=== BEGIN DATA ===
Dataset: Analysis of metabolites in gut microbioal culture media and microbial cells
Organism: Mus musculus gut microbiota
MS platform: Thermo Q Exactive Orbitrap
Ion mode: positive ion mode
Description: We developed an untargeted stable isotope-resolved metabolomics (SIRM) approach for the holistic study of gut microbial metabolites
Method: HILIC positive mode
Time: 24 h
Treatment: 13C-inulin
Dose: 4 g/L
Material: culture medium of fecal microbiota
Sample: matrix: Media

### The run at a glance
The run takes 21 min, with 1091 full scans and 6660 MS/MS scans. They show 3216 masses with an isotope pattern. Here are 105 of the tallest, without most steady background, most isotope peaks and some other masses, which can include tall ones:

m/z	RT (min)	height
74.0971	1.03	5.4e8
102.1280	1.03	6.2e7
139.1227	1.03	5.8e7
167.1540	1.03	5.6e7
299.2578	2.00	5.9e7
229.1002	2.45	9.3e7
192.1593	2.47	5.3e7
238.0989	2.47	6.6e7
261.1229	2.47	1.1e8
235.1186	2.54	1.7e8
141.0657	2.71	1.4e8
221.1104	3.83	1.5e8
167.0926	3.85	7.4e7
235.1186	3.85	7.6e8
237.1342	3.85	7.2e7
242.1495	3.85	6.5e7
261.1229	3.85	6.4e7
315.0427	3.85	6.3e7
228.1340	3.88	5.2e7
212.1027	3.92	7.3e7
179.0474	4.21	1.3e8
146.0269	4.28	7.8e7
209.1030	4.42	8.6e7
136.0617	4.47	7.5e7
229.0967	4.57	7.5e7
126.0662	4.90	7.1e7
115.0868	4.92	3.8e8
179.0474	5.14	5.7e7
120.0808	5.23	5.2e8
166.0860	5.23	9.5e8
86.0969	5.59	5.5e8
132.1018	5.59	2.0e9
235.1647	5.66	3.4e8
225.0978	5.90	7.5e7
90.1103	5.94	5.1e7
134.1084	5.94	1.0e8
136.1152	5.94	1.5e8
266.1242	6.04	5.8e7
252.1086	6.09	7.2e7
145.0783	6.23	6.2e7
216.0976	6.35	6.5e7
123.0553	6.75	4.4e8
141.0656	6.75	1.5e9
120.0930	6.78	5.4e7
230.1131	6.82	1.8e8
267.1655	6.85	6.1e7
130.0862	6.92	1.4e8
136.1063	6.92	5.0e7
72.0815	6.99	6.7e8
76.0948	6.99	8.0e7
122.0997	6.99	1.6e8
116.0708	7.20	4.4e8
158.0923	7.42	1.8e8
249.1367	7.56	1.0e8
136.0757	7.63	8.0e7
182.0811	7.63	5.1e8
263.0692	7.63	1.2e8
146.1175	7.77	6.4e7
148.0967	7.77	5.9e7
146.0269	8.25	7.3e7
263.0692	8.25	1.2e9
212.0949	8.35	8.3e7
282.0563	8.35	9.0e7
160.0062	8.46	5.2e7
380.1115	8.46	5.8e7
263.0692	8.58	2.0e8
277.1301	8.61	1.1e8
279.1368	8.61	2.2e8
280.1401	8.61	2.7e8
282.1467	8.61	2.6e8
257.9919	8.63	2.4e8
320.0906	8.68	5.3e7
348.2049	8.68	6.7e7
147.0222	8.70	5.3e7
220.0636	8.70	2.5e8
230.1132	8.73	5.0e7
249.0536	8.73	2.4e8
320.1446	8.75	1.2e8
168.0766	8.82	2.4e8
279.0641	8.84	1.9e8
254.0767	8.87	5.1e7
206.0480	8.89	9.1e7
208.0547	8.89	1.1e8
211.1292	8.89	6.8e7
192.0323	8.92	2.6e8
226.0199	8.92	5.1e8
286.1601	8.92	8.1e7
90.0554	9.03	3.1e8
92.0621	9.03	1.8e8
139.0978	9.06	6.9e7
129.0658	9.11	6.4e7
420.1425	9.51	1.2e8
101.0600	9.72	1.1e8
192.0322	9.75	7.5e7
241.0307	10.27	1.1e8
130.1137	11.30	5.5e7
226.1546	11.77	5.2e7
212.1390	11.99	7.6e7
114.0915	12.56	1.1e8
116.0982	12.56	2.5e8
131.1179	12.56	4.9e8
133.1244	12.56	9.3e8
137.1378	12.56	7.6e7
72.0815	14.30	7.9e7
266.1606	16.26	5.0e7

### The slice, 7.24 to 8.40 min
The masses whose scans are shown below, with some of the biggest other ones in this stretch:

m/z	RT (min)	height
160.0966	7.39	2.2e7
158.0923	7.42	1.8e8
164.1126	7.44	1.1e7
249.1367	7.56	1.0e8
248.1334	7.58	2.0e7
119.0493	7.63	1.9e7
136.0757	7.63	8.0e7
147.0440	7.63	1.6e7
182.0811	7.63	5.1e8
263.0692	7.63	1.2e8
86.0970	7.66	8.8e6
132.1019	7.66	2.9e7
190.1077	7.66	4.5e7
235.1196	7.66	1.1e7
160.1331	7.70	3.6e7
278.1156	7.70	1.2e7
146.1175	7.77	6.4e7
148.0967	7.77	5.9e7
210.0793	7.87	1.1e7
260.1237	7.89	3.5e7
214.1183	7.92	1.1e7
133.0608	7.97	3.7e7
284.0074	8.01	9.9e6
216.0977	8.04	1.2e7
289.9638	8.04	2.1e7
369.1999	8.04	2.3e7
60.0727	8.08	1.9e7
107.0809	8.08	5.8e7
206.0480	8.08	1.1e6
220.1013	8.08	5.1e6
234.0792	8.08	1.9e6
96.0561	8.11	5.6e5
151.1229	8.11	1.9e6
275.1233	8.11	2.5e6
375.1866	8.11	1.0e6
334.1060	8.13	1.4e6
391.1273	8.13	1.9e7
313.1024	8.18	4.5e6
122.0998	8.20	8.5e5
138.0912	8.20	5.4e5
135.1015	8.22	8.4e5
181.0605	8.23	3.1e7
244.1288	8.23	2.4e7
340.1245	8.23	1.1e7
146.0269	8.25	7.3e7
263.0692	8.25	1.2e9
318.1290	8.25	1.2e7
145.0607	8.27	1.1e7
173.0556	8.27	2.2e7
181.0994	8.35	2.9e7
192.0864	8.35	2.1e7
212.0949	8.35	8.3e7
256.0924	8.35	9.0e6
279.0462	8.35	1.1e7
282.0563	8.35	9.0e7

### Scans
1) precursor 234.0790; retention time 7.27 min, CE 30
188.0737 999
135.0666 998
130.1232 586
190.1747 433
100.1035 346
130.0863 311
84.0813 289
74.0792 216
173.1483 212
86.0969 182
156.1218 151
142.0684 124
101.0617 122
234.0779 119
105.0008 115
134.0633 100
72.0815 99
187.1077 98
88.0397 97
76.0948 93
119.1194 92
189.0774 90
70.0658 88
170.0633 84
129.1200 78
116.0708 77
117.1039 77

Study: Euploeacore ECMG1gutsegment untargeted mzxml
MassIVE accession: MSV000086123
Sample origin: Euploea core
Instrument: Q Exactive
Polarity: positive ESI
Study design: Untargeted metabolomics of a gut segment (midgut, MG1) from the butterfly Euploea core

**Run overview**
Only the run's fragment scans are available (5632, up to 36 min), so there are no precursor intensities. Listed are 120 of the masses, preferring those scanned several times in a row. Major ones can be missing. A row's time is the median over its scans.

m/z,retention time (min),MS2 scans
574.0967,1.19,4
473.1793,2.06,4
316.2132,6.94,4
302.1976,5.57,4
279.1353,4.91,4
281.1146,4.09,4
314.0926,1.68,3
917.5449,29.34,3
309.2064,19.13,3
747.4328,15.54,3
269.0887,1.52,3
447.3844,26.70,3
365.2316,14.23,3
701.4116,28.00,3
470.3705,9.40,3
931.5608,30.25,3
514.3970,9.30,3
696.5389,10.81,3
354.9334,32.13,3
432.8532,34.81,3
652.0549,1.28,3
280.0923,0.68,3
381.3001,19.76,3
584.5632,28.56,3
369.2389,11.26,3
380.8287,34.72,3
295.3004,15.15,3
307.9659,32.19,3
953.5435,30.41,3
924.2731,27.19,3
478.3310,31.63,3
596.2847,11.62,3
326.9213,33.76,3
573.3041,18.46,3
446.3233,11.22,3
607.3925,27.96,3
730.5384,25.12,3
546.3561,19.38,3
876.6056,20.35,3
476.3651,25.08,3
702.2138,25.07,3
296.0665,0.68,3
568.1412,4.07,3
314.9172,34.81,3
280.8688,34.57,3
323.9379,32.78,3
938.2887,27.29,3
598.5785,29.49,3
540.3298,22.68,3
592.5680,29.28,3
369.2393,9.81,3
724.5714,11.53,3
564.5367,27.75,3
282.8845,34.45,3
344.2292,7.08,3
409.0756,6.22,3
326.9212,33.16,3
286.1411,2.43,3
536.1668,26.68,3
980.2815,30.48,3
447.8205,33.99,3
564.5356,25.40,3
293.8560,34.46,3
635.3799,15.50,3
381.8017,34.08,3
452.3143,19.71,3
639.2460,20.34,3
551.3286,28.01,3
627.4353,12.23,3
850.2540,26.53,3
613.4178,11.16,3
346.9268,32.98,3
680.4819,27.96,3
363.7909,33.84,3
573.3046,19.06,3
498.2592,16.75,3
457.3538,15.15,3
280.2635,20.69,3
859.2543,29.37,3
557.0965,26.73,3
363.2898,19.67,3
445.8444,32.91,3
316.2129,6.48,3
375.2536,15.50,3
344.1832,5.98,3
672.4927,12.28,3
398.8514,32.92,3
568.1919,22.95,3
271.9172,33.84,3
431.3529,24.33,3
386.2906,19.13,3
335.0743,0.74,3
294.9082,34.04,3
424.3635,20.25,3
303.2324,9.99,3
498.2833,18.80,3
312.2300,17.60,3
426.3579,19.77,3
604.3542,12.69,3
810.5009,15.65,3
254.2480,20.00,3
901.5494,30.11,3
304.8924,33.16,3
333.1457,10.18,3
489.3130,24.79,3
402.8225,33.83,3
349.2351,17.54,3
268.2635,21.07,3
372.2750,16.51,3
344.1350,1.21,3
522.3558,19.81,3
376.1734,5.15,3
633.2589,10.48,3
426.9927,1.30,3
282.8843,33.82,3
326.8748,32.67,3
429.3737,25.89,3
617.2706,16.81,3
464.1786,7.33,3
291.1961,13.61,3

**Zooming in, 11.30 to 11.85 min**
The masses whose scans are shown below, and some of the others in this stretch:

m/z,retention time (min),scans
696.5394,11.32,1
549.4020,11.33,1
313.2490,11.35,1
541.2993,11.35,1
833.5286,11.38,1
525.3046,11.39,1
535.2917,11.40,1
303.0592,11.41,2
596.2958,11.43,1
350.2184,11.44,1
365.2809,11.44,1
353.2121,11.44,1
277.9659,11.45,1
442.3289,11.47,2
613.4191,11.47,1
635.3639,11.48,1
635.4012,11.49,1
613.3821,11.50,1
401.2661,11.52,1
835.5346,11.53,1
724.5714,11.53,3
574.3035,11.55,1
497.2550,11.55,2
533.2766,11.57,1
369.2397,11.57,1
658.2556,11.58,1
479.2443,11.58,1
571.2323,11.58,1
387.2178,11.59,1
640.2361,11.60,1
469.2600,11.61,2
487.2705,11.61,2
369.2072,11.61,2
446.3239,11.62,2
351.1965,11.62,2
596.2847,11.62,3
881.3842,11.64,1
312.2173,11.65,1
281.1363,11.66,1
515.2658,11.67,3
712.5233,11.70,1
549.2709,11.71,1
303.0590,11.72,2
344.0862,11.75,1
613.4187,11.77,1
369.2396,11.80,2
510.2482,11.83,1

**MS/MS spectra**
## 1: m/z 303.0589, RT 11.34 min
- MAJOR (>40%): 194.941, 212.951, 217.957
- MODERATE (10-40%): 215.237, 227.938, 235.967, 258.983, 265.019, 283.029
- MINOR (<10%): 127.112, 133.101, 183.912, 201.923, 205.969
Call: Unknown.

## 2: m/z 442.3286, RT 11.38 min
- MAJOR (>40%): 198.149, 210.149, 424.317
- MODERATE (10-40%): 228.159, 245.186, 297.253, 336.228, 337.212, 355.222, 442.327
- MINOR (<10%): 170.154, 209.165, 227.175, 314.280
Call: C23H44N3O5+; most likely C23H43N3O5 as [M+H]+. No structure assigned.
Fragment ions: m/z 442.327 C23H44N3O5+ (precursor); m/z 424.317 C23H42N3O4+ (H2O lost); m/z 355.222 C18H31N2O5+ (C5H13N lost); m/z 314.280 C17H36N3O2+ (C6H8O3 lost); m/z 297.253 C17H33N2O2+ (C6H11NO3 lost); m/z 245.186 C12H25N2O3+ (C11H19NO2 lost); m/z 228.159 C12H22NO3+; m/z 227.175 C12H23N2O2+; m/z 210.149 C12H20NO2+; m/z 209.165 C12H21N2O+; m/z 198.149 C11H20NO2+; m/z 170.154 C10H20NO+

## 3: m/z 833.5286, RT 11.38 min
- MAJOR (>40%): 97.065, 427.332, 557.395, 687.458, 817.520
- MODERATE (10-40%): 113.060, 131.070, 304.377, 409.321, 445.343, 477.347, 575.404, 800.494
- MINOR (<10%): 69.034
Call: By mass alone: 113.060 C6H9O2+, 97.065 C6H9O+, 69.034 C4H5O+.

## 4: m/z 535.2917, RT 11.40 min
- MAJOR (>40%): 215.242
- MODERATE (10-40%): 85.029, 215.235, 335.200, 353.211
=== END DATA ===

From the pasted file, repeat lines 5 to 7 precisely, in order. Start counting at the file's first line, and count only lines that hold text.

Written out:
Description: We developed an untargeted stable isotope-resolved metabolomics (SIRM) approach for the holistic study of gut microbial metabolites
Method: HILIC positive mode
Time: 24 h